Not every app or gadget boasts the efficacy of Track and Trace. Some of them actually work! It’s been…A YEAR. And so my gift to you, as it draws to a close, is a snog, marry, avoid of apps and gadgets you may have liked or loathed in 2020. And no, I have not included Whatsapp, Zoom or Gmail because that is like recommending socks in a piece about winter fashion. And yes, I have very probably done that at some point in my journalistic career. So let’s move on, shall we?
Panic-buying houseplants was a knee-jerk reaction to the first lockdown, in an attempt to bring the Great Outdoors indoors - before many new botanical parents realised that they had blue fingers (rest in peace, little Fiddle-leaf Fig). Cue Planta, which helped the clueless care for their house plants and learn about interior gardening, as they went. Also lovely, Tree App - which allows you (via The Woodland Trust) to plant a tree for free, every day. Your planting is interactive; the tree, pleasingly, is not.
It’s no surprise that meditation apps like Calm and Headspace soared this year, as nerves frazzled to crisps. (Particularly popular, for entirely obvious reasons, is Matthew McConaughey reading a Calm Sleep Story, ‘Wonder’.) Try Headspace's roster of ‘sleepscapes’ - ambient noise to fall asleep to that turns itself off after 45 minutes. Corporate calm has even migrated to your telly. Mindful Escapes: Breathe, Release, Restore, narrated by Headspace’s Andy Puddicombe, came out in September, and is available to watch on BBC iPlayer now. (For the gamers there is also SelfCare, a game once described as a ‘really chill version of the Sims’ - you do stuff like fold laundry in your bedroom. Perhaps not unlike your regular life, then.)
The Elon Musk of sippy cups, this sleek ‘n leak-proof mug maintains your beverage at your preferred temperature, for as long as you like (I write that with the envy of someone who reheats their coffee approximately 5 times per cup) and monitors your caffeine intake. Unfortunately, such voodoo does not come cheap: Rishi Sunak’s favourite mug starts at a bonkers £159.99.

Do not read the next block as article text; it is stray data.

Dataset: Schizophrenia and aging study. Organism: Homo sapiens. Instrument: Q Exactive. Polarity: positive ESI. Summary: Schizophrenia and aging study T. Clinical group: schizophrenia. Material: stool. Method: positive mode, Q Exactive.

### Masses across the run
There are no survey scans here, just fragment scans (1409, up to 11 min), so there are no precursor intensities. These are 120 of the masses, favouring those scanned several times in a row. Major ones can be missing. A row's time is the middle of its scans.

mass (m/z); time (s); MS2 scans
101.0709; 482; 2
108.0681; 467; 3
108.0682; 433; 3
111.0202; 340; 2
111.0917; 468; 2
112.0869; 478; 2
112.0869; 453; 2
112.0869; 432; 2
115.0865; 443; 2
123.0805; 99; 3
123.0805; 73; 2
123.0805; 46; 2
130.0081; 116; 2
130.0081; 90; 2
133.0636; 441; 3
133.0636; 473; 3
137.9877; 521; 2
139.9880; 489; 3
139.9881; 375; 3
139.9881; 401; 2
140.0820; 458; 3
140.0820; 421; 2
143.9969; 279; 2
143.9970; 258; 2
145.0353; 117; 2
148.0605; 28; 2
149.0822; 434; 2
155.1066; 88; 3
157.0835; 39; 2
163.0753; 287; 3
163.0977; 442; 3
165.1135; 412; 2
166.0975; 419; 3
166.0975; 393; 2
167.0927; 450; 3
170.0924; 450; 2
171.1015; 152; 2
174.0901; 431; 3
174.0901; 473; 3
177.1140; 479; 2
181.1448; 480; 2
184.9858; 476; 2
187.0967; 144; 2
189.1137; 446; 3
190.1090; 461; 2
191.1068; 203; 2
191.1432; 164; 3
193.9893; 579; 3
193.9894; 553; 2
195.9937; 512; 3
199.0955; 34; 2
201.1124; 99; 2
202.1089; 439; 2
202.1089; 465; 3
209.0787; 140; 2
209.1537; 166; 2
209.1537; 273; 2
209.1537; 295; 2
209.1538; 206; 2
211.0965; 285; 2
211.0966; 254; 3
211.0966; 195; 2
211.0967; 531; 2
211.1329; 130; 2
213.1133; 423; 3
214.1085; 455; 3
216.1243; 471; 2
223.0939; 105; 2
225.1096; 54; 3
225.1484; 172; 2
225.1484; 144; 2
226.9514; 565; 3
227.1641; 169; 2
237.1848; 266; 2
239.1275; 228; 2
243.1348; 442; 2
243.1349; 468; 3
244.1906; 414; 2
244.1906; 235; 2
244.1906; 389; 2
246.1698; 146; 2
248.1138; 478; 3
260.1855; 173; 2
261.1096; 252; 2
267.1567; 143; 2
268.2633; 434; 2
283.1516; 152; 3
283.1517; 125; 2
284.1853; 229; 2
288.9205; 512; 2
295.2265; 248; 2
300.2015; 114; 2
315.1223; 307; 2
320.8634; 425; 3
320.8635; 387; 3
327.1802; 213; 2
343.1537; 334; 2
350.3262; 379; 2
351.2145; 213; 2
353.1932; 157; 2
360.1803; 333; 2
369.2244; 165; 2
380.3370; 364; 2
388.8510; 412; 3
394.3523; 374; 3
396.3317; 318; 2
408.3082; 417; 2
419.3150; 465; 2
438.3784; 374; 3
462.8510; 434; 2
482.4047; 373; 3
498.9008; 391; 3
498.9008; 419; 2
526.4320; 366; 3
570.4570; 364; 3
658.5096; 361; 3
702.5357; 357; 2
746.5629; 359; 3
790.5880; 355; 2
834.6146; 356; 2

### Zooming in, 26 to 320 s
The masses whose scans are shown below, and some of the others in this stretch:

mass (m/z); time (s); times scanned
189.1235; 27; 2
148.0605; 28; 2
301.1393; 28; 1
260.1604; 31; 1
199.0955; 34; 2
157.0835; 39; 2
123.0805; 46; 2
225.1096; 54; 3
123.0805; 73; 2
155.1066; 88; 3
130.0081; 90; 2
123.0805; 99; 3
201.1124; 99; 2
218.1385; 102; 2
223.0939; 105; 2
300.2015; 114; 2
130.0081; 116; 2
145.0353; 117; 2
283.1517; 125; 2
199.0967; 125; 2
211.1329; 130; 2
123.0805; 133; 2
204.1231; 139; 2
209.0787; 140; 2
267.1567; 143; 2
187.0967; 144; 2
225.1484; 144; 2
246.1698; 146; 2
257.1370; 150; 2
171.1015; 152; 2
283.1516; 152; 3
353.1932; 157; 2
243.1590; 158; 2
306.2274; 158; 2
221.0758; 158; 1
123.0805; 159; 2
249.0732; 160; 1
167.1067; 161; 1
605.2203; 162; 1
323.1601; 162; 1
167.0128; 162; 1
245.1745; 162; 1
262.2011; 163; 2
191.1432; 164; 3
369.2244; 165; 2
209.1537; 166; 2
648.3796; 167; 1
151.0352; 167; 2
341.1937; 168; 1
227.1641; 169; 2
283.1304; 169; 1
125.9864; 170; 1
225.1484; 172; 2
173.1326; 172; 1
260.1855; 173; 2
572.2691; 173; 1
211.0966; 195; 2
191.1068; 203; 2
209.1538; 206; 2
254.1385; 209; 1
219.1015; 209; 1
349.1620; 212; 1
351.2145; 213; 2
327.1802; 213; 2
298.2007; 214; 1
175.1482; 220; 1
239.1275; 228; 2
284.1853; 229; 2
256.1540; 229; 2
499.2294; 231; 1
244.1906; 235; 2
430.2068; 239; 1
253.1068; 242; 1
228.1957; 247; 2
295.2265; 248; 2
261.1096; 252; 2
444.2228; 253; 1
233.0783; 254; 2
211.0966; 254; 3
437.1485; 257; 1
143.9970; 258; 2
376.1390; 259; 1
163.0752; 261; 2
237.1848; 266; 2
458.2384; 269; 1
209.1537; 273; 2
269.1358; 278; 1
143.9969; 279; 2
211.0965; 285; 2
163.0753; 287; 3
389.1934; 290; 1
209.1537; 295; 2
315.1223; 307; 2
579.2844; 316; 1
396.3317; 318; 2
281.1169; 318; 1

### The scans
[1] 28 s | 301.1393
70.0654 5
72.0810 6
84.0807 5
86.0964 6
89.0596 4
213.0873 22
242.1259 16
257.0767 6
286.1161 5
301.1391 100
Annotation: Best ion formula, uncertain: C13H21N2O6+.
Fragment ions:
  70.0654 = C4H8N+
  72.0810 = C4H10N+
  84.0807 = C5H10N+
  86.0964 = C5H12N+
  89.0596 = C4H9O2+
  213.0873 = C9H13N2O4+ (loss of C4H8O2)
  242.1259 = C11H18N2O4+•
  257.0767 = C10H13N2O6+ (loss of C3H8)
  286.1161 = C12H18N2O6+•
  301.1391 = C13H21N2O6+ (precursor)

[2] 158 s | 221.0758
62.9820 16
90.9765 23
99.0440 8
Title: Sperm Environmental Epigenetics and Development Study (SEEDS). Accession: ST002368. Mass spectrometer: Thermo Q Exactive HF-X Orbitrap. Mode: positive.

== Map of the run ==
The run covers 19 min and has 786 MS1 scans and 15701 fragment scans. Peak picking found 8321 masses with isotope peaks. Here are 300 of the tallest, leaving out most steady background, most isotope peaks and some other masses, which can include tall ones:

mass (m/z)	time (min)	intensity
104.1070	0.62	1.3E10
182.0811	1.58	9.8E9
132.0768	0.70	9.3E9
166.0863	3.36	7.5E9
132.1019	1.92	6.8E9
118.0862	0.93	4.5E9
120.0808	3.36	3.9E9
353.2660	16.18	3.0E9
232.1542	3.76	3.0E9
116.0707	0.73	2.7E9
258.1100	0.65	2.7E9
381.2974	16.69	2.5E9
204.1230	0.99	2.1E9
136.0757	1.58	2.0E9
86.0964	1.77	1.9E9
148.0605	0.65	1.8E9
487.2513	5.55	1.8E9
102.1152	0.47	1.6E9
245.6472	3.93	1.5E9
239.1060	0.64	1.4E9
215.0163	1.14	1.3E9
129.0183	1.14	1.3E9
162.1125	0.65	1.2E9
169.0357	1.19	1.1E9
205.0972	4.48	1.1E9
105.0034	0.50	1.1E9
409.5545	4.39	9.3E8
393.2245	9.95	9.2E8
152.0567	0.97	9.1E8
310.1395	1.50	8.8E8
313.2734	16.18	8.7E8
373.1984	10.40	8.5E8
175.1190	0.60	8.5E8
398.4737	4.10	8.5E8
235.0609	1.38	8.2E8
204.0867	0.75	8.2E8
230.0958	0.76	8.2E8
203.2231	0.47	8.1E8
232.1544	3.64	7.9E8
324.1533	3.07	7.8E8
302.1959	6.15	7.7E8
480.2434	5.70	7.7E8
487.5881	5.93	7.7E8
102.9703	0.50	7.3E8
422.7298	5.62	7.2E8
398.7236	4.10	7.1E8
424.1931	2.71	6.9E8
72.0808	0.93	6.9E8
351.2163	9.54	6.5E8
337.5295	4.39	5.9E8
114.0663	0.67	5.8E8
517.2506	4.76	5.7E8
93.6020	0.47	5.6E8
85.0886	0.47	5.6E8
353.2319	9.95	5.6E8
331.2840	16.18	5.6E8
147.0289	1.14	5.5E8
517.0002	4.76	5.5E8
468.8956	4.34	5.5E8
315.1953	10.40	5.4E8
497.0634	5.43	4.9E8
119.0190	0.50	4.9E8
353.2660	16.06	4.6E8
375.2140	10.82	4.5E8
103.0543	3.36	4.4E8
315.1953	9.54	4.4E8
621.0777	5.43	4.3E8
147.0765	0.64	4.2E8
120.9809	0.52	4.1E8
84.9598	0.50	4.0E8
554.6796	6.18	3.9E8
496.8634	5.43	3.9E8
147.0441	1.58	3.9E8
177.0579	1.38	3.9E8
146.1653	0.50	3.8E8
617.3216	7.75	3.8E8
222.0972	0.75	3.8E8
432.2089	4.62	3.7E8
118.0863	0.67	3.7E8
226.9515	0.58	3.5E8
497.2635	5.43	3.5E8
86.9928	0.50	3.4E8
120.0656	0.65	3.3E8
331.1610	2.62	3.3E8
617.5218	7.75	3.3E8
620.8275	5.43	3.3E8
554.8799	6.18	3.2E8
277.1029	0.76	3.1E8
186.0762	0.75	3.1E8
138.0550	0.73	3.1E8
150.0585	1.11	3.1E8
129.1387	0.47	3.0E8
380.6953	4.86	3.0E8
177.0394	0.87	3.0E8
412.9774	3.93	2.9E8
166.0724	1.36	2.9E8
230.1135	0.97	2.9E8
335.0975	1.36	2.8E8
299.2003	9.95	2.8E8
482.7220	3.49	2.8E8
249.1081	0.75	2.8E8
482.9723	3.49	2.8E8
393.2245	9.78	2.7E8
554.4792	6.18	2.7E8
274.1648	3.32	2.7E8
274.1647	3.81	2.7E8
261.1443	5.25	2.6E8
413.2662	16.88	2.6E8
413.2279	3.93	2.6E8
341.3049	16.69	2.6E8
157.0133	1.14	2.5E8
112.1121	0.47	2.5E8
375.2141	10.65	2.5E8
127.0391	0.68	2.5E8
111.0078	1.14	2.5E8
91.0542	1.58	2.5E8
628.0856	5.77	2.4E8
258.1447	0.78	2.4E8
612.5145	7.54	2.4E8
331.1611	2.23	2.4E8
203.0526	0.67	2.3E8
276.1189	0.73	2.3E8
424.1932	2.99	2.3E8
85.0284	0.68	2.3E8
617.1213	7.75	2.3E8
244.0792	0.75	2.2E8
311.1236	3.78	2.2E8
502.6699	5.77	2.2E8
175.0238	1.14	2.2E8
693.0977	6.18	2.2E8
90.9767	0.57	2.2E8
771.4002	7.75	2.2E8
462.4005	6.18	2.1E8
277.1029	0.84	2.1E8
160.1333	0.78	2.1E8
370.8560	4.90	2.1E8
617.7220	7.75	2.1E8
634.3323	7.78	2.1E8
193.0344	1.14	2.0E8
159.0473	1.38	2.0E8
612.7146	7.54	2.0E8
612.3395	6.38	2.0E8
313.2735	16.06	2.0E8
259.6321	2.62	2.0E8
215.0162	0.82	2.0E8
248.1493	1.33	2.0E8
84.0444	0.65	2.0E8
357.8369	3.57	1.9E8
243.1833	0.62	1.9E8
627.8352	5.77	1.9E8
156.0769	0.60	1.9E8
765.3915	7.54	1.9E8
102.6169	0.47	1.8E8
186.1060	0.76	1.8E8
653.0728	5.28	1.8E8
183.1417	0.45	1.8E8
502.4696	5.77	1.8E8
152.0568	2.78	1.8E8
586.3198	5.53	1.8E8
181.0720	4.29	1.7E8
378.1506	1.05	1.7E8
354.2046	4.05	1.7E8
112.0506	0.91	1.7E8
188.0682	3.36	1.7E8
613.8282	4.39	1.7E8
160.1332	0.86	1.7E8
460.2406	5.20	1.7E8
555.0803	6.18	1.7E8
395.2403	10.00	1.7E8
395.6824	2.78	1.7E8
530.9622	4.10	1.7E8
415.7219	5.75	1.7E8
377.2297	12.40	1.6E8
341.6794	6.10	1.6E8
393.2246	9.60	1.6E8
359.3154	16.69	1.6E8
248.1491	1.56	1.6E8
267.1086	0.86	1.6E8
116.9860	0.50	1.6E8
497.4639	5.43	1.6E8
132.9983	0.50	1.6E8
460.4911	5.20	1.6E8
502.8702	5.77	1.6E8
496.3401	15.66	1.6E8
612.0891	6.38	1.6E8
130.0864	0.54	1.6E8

Free books and audio books through an app - what’s not to like? Libraries have suffered budget cuts for years (which affects what books they buy, when they buy them and how many they buy) before the pandemic came along. BorrowBox is the best example of tech for good: it’s accessible to all and provides greater resources and education. With libraries facing a challenging future, here’s to a generation of Kindle Matildas, courtesy of BorrowBox.
A brilliant app with huge social impact, Olio helps minimise food waste and re-route excess food to those who need it. You simply snap a picture of your surplus food and fellow users, who receive an alert, can come and pick up it from an OLIO Drop Box, or your home. Joint with Olio, is Nextdoor: another example of useful philanthropic tech, chiming with this year’s community spirit. Nextdoor celebrates local communities: it’s where you can exchange recommendations, read local news and updates and support local businesses. Think of it as a virtual version of the pinboard in your favourite local cafe.
My status on TikTok: not technically a user, think it would be unbecoming at the age of 33 to open an account now, but remain obsessed with it. Because you don’t need to have a TikTok account to enjoy its content anymore - anything remotely entertaining gets picked up by all the news sites. Which makes me wonder why we have any social accounts at all. I digress! This year’s personal favourites include the man skateboarding, to Fleetwood Mac’s ‘Dreams’, drinking cranberry juice and Zee.at.ease’s ‘Do I smell vibes? Or food?’ which is a sweet little ode to family cooking. An instant mood-booster, 99% of the time.
An early tech-cess story of the pandemic, it quickly transpired that it was just Zoom with more anxiety (and worse picture quality). With the constant fear that you HADN’T LOCKED THE ROOM PROPERLY, the blurry technicolour atmosphere in Houseparty had all the ‘party vibes’ of a public loo with a broken lock.
Grounded and beached, we didn’t need an app to tell us we’d only taken 33 steps that day (most of them to the loo or fridge.) Fitbit’s usage fell sharply, but in its place, blossomed Down Dog, an app which provides an endless roster of yoga routines, so you never do the same workout twice.
Pandora is the author of How Do We Know We’re Doing It Right? Out now.